If you’ve ever built a snowman in winter, you understand the concept of a snowball growing larger as it rolls through snow. It’s especially true for snowballs rolling downhill. They gain momentum and size as they descend. Well, the same concept can be used for paying down your debts.
The debt snowball concept is simple. Start by paying off your smallest debt first, so you gain momentum, then move on to the next smallest and the next. If you’re sick and tired of being in debt, it’s one of the easiest ways to get control of your finances and to pay down your debt without any outside help.
To get started, it’s a good idea to take a look at your total monthly income and all of your bills and create a budget to see exactly where you stand. If it turns out you’re spending more per month than you’re actually bringing in, you may want to look at ways you can reduce your spending and/or how you can bring in more cash (here’s how one woman paid off $8,000 in credit card debt in just nine months).
Once your budget is in place, you’re ready to figure out action plan so you can attack your debt methodically. One way to do that is the debt snowball method. We’ve put together a worksheet that you can download and print.
Below, we’ve broken down exactly how the worksheet works, plus provided you with some tools to help you put your plan in place.
How the Debt Snowball Method Works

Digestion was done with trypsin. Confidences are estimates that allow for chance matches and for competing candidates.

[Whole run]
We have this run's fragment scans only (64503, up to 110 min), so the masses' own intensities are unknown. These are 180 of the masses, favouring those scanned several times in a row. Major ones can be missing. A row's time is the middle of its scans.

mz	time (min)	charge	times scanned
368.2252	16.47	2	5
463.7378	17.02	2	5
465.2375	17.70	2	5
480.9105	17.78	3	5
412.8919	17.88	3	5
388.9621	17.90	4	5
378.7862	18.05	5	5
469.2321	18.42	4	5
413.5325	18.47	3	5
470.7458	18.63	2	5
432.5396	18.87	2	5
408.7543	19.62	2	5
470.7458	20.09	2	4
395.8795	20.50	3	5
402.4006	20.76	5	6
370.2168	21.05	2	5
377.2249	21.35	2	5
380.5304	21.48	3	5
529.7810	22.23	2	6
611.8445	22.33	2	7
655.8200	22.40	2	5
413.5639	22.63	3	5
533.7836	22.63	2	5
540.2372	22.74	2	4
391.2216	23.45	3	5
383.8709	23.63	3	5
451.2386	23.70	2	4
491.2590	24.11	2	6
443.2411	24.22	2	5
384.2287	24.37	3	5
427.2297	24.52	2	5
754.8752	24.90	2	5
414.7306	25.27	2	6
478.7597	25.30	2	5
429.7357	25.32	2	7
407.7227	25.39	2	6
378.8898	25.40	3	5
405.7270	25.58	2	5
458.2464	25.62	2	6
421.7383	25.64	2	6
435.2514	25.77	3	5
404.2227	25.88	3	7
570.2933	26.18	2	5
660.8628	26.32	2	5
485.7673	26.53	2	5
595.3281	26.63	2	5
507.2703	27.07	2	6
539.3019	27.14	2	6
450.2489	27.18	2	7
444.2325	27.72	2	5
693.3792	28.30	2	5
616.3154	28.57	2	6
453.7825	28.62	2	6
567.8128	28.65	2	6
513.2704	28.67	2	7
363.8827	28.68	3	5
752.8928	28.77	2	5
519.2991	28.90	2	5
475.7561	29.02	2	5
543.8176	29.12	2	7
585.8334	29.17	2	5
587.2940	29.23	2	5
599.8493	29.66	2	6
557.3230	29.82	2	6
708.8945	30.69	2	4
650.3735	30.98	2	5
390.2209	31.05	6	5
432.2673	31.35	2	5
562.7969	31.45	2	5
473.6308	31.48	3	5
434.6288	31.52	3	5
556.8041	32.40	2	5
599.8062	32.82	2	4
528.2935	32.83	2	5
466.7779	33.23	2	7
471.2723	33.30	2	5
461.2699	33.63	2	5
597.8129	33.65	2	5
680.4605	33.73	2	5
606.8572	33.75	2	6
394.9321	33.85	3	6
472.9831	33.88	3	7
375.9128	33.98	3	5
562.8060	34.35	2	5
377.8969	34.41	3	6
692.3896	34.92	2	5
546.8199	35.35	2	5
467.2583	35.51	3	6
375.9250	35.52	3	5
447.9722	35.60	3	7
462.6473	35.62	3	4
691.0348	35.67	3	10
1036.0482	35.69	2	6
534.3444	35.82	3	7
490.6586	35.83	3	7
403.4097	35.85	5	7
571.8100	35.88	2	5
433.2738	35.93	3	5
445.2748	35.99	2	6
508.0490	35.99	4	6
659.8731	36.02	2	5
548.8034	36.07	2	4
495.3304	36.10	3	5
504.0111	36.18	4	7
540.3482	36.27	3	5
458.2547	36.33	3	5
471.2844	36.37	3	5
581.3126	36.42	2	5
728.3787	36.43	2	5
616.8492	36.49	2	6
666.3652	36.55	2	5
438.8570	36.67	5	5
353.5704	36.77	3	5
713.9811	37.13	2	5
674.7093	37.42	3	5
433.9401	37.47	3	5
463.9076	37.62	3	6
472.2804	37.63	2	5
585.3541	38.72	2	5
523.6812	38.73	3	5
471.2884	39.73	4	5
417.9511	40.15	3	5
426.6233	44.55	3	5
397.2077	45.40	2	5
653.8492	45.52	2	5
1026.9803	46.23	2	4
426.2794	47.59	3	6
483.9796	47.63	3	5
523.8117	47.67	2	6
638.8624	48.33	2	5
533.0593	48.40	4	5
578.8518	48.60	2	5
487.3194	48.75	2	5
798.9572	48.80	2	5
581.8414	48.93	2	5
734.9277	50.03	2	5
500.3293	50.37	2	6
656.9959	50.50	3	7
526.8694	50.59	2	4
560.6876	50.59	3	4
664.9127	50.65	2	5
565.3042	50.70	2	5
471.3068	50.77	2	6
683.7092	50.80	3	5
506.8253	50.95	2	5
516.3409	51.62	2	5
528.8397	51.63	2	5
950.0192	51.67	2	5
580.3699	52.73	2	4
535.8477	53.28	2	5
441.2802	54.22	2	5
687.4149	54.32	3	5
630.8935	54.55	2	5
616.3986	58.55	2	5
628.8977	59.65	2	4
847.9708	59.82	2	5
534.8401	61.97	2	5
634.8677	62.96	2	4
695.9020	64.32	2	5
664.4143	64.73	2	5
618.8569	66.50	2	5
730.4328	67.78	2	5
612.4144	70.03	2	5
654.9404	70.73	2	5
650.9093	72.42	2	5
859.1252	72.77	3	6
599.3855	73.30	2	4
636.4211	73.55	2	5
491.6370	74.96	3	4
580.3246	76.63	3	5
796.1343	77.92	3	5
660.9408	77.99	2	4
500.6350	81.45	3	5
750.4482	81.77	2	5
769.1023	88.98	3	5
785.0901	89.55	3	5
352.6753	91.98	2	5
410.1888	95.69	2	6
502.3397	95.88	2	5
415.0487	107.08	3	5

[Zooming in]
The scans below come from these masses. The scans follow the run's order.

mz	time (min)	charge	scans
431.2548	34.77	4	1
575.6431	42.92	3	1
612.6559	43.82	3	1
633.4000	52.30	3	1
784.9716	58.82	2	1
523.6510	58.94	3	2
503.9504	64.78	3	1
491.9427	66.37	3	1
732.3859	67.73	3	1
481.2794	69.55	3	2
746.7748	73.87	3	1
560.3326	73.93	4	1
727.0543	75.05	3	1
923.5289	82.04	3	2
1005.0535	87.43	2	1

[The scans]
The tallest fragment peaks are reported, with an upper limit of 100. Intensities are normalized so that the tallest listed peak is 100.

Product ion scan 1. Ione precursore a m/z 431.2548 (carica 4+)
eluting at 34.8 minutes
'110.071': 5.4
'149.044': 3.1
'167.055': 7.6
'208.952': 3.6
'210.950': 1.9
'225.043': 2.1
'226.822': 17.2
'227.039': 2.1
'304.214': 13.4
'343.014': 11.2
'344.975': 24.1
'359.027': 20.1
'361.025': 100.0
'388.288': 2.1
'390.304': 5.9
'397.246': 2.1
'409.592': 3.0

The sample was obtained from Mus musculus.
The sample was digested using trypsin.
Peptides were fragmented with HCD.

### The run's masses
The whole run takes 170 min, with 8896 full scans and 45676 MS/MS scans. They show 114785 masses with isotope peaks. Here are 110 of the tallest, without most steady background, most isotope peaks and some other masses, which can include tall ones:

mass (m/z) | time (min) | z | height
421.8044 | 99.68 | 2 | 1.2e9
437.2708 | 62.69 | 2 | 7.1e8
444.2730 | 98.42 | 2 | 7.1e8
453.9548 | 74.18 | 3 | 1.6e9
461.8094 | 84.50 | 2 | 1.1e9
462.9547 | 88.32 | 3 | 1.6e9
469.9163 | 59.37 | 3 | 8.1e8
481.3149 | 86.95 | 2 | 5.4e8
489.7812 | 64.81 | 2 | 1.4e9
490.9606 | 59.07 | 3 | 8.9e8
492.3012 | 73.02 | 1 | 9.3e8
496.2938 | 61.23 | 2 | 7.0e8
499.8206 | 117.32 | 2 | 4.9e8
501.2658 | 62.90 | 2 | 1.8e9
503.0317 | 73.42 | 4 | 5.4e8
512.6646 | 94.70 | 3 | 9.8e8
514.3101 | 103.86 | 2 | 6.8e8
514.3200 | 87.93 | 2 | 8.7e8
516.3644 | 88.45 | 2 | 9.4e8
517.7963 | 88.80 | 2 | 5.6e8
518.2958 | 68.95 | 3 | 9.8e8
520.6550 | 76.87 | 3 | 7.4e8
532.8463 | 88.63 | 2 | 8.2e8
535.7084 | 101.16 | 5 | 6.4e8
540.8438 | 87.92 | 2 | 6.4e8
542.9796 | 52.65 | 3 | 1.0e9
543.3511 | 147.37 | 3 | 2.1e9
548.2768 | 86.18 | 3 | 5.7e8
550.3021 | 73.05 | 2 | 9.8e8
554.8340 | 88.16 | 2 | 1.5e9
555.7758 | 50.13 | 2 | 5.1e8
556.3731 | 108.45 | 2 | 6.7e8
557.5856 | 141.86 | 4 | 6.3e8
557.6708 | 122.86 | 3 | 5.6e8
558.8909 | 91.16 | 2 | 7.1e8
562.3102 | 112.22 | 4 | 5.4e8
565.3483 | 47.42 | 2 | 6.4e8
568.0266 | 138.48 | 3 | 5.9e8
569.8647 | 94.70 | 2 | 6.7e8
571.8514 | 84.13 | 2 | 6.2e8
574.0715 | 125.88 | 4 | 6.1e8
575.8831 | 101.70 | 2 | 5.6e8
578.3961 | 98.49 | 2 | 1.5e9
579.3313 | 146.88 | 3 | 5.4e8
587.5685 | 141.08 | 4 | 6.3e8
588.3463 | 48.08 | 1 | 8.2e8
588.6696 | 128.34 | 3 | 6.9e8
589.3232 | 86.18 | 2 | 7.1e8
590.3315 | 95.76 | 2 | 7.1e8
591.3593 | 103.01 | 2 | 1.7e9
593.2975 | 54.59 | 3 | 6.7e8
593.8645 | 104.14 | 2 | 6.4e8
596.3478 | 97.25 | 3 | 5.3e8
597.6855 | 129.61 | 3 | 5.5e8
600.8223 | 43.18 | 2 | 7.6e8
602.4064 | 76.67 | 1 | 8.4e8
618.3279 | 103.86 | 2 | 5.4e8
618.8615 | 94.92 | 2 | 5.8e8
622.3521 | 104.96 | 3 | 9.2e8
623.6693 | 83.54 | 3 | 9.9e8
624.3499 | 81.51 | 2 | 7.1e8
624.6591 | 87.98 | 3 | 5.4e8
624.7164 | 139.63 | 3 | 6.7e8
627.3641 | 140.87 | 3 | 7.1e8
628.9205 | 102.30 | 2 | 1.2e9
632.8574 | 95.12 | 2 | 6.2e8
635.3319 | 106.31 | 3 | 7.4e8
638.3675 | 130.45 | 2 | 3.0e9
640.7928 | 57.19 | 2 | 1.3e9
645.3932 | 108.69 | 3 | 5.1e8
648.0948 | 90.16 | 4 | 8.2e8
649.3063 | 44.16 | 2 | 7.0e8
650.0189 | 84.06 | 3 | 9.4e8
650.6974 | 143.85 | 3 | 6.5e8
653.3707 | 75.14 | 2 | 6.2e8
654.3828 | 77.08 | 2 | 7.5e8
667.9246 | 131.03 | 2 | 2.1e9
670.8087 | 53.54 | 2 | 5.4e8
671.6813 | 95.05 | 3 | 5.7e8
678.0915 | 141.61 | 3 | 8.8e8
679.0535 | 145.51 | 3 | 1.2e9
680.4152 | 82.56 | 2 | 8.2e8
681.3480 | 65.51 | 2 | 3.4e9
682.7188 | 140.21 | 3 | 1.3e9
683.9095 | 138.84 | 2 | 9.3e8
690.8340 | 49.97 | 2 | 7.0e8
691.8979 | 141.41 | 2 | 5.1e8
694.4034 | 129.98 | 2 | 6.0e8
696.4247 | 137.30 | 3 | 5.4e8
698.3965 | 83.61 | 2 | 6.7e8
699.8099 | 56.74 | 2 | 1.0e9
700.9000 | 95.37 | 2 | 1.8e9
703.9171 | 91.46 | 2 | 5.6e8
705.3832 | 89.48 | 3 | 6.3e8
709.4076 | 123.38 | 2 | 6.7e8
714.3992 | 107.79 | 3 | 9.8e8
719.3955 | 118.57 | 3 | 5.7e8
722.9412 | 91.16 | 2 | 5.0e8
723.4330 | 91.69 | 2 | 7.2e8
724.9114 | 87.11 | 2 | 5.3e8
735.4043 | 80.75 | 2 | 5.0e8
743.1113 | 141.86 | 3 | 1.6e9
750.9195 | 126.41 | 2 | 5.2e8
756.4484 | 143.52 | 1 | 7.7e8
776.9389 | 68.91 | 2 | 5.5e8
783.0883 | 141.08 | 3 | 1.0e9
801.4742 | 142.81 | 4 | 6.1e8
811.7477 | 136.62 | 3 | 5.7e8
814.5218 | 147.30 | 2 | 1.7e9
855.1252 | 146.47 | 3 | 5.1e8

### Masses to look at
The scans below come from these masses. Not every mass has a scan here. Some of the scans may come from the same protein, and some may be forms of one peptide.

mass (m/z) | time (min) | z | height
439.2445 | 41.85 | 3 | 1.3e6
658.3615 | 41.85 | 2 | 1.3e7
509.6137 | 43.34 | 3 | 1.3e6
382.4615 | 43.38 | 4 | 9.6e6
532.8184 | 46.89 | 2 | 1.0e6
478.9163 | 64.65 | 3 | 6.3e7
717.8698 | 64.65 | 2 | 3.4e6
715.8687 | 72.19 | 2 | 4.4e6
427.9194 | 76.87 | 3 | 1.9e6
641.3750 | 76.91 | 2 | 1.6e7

- Using our handy spreadsheet, you’ll start out by listing your debts, smallest to largest based on the total amount outstanding.
- Next, you’ll list your monthly minimum payments for each debt.
- Then, based on the numbers from your budget, you’ll add how much extra you can pay each month toward the debt listed first.
- Finally, you’ll calculate how many months it will take you to pay off (you’ll need to include interest, so using a debt payoff calculator like this one can be helpful in figuring out just how long it will take).
Once your first debt is paid off, you can begin to apply your minimum payment for your first debt, along with the extra amount you were paying toward it, to your second debt. Once that debt is paid off, you can then apply your minimum payments for the first and second debt plus the extra to your third debt, and so on. Here’s an example:
As you can see in this example, it will take 11 months to pay off the first credit card if you pay an extra $200 per month over the minimum amount due (this is, of course, without incurring any further debt on this card). You’ll then take that $235 and add it to the $65 minimum payment you’ve been making on the second credit card. That will take an additional year to pay off. Then you’ll move to the next largest debt, and so on.
The debt snowball method is great for people who need the positive reinforcement that quick results can provide. There are some drawbacks, however. Compared to other debt elimination methods, like the debt avalanche, for example, the debt snowball is a little slower and can end up costing you more money in interest payments. But, if it’s incentive you need to help you stick to your money goals, the debt snowball method can put you on the right path.
You can read more here about the debt snowball and debt avalanche methods of paying down debt to decide which method you think is right for your financial needs.
[Editorial Disclosure: PayDownMyDebt.com is a service that provides people with tools to pay down their debts through automatic payments. The purpose of this article, however, is not to encourage users to purchase that service. This article is educational and journalistic in nature and aims to help people learn how to pay down their debt, whether they use our site, another, or go it alone.]